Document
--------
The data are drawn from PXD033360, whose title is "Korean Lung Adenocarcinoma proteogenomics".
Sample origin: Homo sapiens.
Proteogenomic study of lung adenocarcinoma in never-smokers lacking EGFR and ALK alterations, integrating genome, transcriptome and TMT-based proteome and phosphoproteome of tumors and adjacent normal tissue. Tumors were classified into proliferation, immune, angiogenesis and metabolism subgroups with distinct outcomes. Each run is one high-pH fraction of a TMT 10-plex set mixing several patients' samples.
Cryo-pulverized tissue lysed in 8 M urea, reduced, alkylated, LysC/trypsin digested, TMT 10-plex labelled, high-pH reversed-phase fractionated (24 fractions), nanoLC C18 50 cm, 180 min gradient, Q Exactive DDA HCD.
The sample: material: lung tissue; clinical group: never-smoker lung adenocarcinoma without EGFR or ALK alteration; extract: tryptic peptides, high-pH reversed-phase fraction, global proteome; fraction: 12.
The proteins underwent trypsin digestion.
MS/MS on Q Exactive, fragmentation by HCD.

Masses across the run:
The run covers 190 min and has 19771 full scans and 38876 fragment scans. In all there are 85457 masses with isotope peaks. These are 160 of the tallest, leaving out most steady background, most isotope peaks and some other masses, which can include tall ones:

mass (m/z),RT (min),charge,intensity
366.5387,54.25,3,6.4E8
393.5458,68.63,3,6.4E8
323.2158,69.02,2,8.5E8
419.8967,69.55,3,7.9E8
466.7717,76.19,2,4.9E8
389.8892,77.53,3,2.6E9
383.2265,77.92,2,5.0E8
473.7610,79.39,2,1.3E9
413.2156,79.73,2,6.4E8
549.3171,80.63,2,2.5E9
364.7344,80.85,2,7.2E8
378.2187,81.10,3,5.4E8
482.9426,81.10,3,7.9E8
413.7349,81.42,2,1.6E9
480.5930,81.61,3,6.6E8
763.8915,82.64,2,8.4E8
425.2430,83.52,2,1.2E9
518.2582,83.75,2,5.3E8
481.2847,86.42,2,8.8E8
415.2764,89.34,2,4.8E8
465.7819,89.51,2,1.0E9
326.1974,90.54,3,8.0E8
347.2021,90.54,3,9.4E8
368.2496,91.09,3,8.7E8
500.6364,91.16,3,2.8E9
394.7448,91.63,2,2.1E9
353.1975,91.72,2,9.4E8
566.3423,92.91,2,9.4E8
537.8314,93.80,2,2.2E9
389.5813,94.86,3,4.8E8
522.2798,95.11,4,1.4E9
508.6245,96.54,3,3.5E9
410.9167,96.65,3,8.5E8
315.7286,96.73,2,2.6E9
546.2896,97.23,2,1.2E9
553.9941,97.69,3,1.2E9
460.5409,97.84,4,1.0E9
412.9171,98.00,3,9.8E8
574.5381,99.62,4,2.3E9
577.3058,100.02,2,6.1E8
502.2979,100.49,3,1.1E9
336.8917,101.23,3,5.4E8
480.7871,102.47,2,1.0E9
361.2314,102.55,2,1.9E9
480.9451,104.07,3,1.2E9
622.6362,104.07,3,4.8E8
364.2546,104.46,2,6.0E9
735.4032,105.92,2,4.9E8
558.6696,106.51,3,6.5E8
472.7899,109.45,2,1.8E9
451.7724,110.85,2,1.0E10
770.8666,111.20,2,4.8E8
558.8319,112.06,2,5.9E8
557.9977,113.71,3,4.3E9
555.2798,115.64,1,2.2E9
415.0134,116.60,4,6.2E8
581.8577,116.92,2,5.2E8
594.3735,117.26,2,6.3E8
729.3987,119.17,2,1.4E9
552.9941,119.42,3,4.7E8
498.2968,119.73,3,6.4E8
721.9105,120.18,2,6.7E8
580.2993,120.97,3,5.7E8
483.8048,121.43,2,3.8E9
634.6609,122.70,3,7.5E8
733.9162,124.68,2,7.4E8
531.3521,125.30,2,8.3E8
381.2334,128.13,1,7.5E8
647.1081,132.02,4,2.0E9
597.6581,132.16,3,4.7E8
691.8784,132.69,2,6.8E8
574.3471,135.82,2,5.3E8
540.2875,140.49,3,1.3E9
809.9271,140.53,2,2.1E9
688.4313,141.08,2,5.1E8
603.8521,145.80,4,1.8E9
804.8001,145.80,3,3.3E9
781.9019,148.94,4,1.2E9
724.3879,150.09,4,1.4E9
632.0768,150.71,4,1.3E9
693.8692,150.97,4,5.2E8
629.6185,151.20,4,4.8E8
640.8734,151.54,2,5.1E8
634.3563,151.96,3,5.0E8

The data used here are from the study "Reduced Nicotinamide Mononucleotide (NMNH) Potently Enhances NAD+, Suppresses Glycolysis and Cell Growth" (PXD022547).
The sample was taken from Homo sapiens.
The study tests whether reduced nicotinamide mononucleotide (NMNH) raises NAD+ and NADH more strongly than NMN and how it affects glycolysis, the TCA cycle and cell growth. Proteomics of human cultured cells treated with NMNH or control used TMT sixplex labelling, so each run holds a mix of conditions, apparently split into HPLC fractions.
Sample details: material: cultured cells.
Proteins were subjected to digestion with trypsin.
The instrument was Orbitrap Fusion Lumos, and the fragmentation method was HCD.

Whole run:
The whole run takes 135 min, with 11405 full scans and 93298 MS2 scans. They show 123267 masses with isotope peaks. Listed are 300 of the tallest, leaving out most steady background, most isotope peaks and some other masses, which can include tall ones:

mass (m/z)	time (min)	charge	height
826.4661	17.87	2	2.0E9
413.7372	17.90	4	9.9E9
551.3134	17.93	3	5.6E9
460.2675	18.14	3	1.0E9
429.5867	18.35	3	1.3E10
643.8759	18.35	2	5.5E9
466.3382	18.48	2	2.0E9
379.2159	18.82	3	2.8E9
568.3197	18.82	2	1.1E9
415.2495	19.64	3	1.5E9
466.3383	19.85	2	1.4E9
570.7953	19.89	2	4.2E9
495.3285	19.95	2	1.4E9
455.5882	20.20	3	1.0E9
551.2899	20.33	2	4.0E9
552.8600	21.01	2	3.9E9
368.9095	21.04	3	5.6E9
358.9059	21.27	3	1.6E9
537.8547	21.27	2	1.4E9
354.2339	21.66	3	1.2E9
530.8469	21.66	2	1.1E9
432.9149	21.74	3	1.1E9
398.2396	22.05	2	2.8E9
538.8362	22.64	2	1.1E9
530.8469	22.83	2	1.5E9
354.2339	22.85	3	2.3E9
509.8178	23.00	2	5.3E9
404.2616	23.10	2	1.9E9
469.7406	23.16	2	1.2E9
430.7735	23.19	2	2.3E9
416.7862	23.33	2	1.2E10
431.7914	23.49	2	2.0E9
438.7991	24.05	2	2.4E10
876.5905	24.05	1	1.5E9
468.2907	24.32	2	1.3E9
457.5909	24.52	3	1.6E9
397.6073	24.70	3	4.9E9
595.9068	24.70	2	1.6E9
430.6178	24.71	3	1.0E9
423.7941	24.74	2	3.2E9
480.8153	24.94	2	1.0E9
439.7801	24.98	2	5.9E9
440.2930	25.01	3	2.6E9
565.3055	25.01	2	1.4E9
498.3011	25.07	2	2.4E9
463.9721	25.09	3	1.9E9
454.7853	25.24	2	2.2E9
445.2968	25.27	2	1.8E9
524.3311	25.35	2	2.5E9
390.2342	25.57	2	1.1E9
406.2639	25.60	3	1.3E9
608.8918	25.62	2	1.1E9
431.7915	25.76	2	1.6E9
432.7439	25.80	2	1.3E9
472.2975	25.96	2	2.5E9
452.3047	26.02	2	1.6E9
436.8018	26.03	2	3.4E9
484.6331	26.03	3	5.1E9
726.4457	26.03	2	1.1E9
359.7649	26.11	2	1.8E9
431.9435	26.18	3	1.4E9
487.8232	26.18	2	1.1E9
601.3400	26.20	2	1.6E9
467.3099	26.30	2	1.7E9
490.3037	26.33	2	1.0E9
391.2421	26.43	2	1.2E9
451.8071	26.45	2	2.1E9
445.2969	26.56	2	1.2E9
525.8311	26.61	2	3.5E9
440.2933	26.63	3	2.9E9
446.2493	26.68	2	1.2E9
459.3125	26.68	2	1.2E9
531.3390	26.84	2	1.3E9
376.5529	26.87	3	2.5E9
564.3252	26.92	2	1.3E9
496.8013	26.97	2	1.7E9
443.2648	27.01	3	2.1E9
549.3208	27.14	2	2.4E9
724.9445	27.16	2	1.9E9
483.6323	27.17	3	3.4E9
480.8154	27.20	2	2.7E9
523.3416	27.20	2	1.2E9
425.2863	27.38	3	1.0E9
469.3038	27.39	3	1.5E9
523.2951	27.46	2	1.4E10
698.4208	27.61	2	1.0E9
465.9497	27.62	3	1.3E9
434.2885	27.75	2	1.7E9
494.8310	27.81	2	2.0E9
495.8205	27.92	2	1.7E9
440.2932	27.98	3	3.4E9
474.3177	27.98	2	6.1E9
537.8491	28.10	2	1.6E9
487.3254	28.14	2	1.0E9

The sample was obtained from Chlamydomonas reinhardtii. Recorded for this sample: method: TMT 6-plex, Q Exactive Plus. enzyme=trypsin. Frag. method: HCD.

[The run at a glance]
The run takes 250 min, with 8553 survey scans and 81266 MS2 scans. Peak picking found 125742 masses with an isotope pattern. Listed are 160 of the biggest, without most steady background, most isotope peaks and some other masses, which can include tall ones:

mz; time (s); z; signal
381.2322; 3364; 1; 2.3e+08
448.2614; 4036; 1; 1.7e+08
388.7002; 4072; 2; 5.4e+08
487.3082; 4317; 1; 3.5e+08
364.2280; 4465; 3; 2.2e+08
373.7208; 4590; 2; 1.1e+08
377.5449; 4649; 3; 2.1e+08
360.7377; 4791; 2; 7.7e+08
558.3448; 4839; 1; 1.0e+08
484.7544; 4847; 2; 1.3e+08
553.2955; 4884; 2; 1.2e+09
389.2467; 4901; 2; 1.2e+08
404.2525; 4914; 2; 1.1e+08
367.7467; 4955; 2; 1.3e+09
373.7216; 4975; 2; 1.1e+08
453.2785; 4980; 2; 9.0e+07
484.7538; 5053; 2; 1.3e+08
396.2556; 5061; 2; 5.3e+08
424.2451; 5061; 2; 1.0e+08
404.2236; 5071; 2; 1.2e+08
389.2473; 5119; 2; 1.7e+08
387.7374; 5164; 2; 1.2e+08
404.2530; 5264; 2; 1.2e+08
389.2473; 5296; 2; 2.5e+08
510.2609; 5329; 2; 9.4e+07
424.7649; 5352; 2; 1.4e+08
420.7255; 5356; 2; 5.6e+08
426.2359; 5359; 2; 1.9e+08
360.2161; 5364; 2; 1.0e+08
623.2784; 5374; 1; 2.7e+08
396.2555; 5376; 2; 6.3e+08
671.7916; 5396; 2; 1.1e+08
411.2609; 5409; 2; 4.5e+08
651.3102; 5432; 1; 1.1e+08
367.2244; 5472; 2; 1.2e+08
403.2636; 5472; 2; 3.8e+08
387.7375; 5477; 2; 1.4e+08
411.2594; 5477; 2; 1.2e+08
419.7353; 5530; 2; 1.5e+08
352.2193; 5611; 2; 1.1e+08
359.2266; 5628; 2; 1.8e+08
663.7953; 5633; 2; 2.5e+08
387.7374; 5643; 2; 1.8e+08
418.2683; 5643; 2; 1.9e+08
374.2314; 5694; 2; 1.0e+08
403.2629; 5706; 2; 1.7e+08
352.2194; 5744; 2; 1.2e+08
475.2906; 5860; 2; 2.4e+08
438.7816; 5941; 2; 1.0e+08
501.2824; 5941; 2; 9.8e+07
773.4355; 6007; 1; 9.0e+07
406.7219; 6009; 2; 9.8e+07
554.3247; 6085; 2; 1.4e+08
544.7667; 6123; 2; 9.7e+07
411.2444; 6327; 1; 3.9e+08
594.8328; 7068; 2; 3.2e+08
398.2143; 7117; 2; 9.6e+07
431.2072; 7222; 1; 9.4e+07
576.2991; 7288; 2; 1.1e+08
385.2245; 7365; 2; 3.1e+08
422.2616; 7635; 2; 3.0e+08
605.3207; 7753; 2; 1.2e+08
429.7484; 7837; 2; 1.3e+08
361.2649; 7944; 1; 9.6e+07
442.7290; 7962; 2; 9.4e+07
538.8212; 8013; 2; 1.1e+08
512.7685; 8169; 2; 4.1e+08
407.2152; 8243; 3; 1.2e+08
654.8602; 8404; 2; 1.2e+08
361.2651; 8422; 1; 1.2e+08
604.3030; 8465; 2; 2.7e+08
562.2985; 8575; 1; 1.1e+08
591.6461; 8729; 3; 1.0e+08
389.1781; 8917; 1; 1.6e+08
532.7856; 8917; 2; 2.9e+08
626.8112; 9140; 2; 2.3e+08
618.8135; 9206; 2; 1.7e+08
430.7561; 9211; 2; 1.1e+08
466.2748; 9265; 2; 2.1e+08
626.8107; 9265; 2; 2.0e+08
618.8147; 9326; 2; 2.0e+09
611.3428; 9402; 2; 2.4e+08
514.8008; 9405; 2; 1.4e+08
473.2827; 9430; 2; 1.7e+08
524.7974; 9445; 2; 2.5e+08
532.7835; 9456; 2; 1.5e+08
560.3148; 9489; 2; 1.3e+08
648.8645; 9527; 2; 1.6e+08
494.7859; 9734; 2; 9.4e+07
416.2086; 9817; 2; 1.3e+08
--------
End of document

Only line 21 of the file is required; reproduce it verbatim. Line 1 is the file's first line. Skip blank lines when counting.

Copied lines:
364.7344,80.85,2,7.2E8